Last I checked, in my state teens learn to drive in driver's ed classes and by many REQUIRED hours of driving with their parents and a driving school. They would NEVER be allowed to start driving simply because they had sat in the front seat of a vehicle for a period of time. Also, the next time you are in your vehicle, flip down your visor. I'm fairly certain it will tell you to keep children 12 and under in the back seat.

Links to current recs to reasoning for keeping 13 and 14 year olds in the back seat.

http://www.news-medical.net/news/2005/06/06/10711.aspx

http://www.carseat.org/ Check out the 5-step test link and read the last sentence of the flyer.

Finally, the reasoning that when we were children it was reasonable that a 15 yr old had their own car and was driving does not hold water. When I was child it was perfectly reasonable for my mother to let me ride in the front seat w/out a car seat when I was a toddler. That doesn't make it o.k. for me to do that now.
you can still drive and get a license at 15
post #59 of 98
I agree, getting a waiver to disable the airbag would be difficult, and finding a shop even more difficult.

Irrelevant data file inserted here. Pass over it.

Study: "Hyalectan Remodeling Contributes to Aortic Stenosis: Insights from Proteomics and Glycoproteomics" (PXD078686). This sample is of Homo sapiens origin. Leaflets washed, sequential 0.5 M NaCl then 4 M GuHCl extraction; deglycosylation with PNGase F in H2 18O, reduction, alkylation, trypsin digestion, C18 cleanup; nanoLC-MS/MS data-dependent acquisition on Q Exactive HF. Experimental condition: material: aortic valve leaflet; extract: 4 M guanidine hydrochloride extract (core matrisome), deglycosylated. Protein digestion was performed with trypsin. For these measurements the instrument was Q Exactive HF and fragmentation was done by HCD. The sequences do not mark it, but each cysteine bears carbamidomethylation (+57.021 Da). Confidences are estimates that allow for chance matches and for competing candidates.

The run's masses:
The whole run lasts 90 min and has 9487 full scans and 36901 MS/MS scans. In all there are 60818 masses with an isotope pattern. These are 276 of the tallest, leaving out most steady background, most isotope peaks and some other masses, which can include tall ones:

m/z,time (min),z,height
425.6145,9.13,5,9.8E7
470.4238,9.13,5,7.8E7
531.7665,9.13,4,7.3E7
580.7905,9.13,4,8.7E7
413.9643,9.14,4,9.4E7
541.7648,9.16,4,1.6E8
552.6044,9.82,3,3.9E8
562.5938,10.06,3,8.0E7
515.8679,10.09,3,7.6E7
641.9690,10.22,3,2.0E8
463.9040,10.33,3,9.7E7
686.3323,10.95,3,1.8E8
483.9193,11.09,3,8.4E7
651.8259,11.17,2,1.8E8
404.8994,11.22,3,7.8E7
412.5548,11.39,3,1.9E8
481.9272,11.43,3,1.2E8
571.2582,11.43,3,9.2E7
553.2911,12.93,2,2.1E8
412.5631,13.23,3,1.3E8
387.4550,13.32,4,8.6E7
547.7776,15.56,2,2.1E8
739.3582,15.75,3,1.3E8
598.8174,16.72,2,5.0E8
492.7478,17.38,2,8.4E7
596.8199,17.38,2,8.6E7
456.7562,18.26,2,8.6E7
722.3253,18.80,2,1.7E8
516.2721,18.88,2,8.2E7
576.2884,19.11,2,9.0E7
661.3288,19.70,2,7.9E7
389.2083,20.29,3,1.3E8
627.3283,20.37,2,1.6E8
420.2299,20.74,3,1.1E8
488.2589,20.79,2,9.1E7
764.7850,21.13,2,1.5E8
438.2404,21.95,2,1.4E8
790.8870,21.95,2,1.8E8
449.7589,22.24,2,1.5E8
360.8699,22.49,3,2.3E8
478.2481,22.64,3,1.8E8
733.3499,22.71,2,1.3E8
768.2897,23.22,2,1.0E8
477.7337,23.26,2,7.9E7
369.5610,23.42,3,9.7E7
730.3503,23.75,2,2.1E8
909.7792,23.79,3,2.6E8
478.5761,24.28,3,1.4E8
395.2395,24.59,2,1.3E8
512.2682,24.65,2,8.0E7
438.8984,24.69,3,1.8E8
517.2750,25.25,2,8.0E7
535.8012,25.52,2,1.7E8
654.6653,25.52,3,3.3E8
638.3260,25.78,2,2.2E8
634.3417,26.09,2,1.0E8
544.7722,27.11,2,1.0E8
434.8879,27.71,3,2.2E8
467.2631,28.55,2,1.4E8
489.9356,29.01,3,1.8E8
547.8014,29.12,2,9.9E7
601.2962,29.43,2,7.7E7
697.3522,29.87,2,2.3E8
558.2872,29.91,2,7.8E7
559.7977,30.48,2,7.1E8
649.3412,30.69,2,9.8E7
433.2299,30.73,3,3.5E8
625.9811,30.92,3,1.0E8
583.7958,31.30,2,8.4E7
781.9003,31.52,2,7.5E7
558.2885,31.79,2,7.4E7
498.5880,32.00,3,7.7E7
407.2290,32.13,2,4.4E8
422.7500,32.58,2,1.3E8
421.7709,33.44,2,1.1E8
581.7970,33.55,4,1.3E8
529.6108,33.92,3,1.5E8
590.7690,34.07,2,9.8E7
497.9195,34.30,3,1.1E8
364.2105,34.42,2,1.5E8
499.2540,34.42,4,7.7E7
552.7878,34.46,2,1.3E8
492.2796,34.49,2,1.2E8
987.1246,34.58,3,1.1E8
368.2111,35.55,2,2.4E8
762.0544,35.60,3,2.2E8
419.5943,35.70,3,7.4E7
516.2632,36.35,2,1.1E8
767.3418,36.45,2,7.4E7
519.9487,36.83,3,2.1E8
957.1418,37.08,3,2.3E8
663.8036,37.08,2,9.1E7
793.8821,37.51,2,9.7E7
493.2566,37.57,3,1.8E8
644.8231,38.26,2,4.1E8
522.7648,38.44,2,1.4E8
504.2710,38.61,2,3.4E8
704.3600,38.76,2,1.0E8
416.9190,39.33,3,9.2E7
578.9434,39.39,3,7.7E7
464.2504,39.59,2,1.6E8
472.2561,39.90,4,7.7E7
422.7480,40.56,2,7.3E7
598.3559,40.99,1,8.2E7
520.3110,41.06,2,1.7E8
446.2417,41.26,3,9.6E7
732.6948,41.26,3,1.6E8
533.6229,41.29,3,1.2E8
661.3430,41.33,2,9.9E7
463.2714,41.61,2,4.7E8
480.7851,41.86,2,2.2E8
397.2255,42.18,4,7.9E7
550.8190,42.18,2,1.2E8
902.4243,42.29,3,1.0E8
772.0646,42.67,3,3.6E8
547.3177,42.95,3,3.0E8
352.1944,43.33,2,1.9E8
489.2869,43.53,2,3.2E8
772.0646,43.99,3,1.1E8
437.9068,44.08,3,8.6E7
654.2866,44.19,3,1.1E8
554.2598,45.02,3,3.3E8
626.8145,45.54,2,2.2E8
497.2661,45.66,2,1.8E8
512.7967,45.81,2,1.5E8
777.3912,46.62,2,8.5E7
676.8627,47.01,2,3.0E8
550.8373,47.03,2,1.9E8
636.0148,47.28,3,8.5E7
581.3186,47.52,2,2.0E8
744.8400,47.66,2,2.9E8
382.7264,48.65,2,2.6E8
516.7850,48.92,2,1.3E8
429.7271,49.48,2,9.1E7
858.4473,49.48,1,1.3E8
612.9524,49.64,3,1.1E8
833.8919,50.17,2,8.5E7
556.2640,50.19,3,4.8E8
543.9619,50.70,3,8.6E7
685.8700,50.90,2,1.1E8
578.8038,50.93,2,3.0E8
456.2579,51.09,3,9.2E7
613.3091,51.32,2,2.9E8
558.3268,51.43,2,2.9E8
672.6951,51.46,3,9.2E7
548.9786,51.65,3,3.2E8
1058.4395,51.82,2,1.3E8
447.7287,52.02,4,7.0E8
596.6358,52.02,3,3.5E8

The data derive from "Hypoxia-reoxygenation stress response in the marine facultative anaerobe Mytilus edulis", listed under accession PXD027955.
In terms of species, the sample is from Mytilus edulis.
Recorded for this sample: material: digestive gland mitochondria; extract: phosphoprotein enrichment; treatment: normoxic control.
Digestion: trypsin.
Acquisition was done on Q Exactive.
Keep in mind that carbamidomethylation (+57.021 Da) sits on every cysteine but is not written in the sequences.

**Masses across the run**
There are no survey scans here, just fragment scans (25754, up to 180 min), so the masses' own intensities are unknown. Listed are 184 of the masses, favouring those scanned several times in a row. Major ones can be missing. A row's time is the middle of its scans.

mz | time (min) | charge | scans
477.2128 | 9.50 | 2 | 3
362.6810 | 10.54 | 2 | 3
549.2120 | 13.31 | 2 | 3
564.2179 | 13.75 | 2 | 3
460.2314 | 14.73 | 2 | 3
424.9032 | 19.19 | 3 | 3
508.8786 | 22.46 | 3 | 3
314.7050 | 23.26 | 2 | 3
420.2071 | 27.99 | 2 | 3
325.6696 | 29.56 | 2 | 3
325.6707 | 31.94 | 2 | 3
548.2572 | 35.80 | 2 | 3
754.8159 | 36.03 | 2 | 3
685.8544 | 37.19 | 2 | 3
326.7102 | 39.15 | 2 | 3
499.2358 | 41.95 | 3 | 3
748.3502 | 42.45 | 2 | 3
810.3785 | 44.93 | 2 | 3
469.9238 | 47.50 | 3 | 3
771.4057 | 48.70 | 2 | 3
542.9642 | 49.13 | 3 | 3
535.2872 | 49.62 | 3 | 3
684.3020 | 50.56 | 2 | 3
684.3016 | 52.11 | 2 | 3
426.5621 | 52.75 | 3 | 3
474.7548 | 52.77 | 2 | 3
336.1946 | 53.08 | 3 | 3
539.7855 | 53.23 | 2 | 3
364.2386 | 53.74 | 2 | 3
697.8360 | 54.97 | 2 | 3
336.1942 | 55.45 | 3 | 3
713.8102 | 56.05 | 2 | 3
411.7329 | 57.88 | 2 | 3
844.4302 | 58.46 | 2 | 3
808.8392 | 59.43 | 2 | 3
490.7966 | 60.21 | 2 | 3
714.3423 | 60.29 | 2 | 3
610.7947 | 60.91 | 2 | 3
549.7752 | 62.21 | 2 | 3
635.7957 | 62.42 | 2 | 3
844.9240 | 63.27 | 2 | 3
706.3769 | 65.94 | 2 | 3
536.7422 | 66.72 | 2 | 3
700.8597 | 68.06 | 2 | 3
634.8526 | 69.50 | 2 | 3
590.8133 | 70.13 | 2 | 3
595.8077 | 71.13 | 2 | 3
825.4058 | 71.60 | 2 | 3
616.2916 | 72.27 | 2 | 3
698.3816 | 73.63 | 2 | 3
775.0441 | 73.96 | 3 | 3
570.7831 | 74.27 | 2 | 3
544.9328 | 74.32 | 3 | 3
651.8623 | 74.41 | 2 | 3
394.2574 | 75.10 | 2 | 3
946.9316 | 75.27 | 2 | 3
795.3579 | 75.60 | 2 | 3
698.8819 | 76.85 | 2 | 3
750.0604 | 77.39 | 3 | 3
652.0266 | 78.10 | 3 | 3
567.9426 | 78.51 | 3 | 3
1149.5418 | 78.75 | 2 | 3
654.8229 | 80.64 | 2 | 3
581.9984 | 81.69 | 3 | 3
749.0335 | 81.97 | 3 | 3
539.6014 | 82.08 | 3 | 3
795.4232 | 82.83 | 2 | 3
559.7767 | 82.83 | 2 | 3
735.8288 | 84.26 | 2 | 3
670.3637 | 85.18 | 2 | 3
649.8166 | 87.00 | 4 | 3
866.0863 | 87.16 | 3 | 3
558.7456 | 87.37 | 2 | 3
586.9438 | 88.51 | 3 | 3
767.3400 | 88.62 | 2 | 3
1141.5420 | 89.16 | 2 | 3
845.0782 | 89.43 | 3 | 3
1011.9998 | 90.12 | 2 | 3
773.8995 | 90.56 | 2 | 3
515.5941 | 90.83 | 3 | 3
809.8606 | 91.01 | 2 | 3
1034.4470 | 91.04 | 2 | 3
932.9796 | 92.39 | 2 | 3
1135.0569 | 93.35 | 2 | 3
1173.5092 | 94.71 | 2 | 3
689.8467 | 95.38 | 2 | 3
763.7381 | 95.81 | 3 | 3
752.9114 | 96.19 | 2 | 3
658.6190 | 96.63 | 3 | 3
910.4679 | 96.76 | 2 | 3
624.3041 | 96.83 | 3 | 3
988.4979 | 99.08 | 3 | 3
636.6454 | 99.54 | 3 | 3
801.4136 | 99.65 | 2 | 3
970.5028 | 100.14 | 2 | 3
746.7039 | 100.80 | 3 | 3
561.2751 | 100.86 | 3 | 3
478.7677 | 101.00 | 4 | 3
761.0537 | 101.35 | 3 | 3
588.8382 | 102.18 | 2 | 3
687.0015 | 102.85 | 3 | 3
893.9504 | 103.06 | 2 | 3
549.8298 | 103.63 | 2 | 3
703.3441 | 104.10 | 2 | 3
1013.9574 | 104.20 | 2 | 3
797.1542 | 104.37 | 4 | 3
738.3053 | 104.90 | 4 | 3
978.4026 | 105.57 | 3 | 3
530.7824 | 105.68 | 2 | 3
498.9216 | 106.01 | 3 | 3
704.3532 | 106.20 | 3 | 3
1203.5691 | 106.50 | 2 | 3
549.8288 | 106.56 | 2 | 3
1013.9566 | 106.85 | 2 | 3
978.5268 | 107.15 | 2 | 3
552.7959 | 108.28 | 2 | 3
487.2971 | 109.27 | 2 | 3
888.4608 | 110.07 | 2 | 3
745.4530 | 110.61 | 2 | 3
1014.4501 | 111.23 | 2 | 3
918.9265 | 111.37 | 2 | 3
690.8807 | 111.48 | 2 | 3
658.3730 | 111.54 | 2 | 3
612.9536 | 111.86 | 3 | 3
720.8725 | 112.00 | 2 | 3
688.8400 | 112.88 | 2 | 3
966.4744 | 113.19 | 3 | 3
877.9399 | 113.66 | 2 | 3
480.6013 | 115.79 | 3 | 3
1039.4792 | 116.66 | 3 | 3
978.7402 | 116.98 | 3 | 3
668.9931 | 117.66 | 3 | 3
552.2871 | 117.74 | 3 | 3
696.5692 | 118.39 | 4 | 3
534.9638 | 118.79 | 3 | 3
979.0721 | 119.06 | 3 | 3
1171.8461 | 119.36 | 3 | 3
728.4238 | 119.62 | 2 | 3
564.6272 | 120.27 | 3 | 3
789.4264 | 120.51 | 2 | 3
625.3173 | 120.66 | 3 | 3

However, what YOU do to YOUR OWN car ......

It is so easy to kill that circuit. SOOOO easy and it takes no mechanical skill. It takes maybe 2 seconds to kill it, and maybe a second to reinstate it.

Not that I am encouraging it, I'm just putting it out there as an idea...
It's very easy to reseach how to preform such a simple, quick task.

I am certain that (since I am a member of the under 5 foot crowd) cutting off the airbag saved me and my unborn baby's life. Like other short moms I had to drive with my belly touching the wheel very early in my pregnacy. Then one night when I was about 5 months pregnant, I hit a deer that had jumped out from trees out of nowhere and crushed the front end of my truck.

Now, I pull that air bag circuit whenever I am driving in a car for more than a day.
post #60 of 98
I'm 5'6" and I still have to adjust my set almost as far forward as possible in order to reach the pedals. My belly touches the bottom of the steering wheel even with it tilted as up-and-down as it goes, and my chest and face aren't far away. I'm convinced that if that airbag ever goes off, it's going to break my neck. I hate those things so much.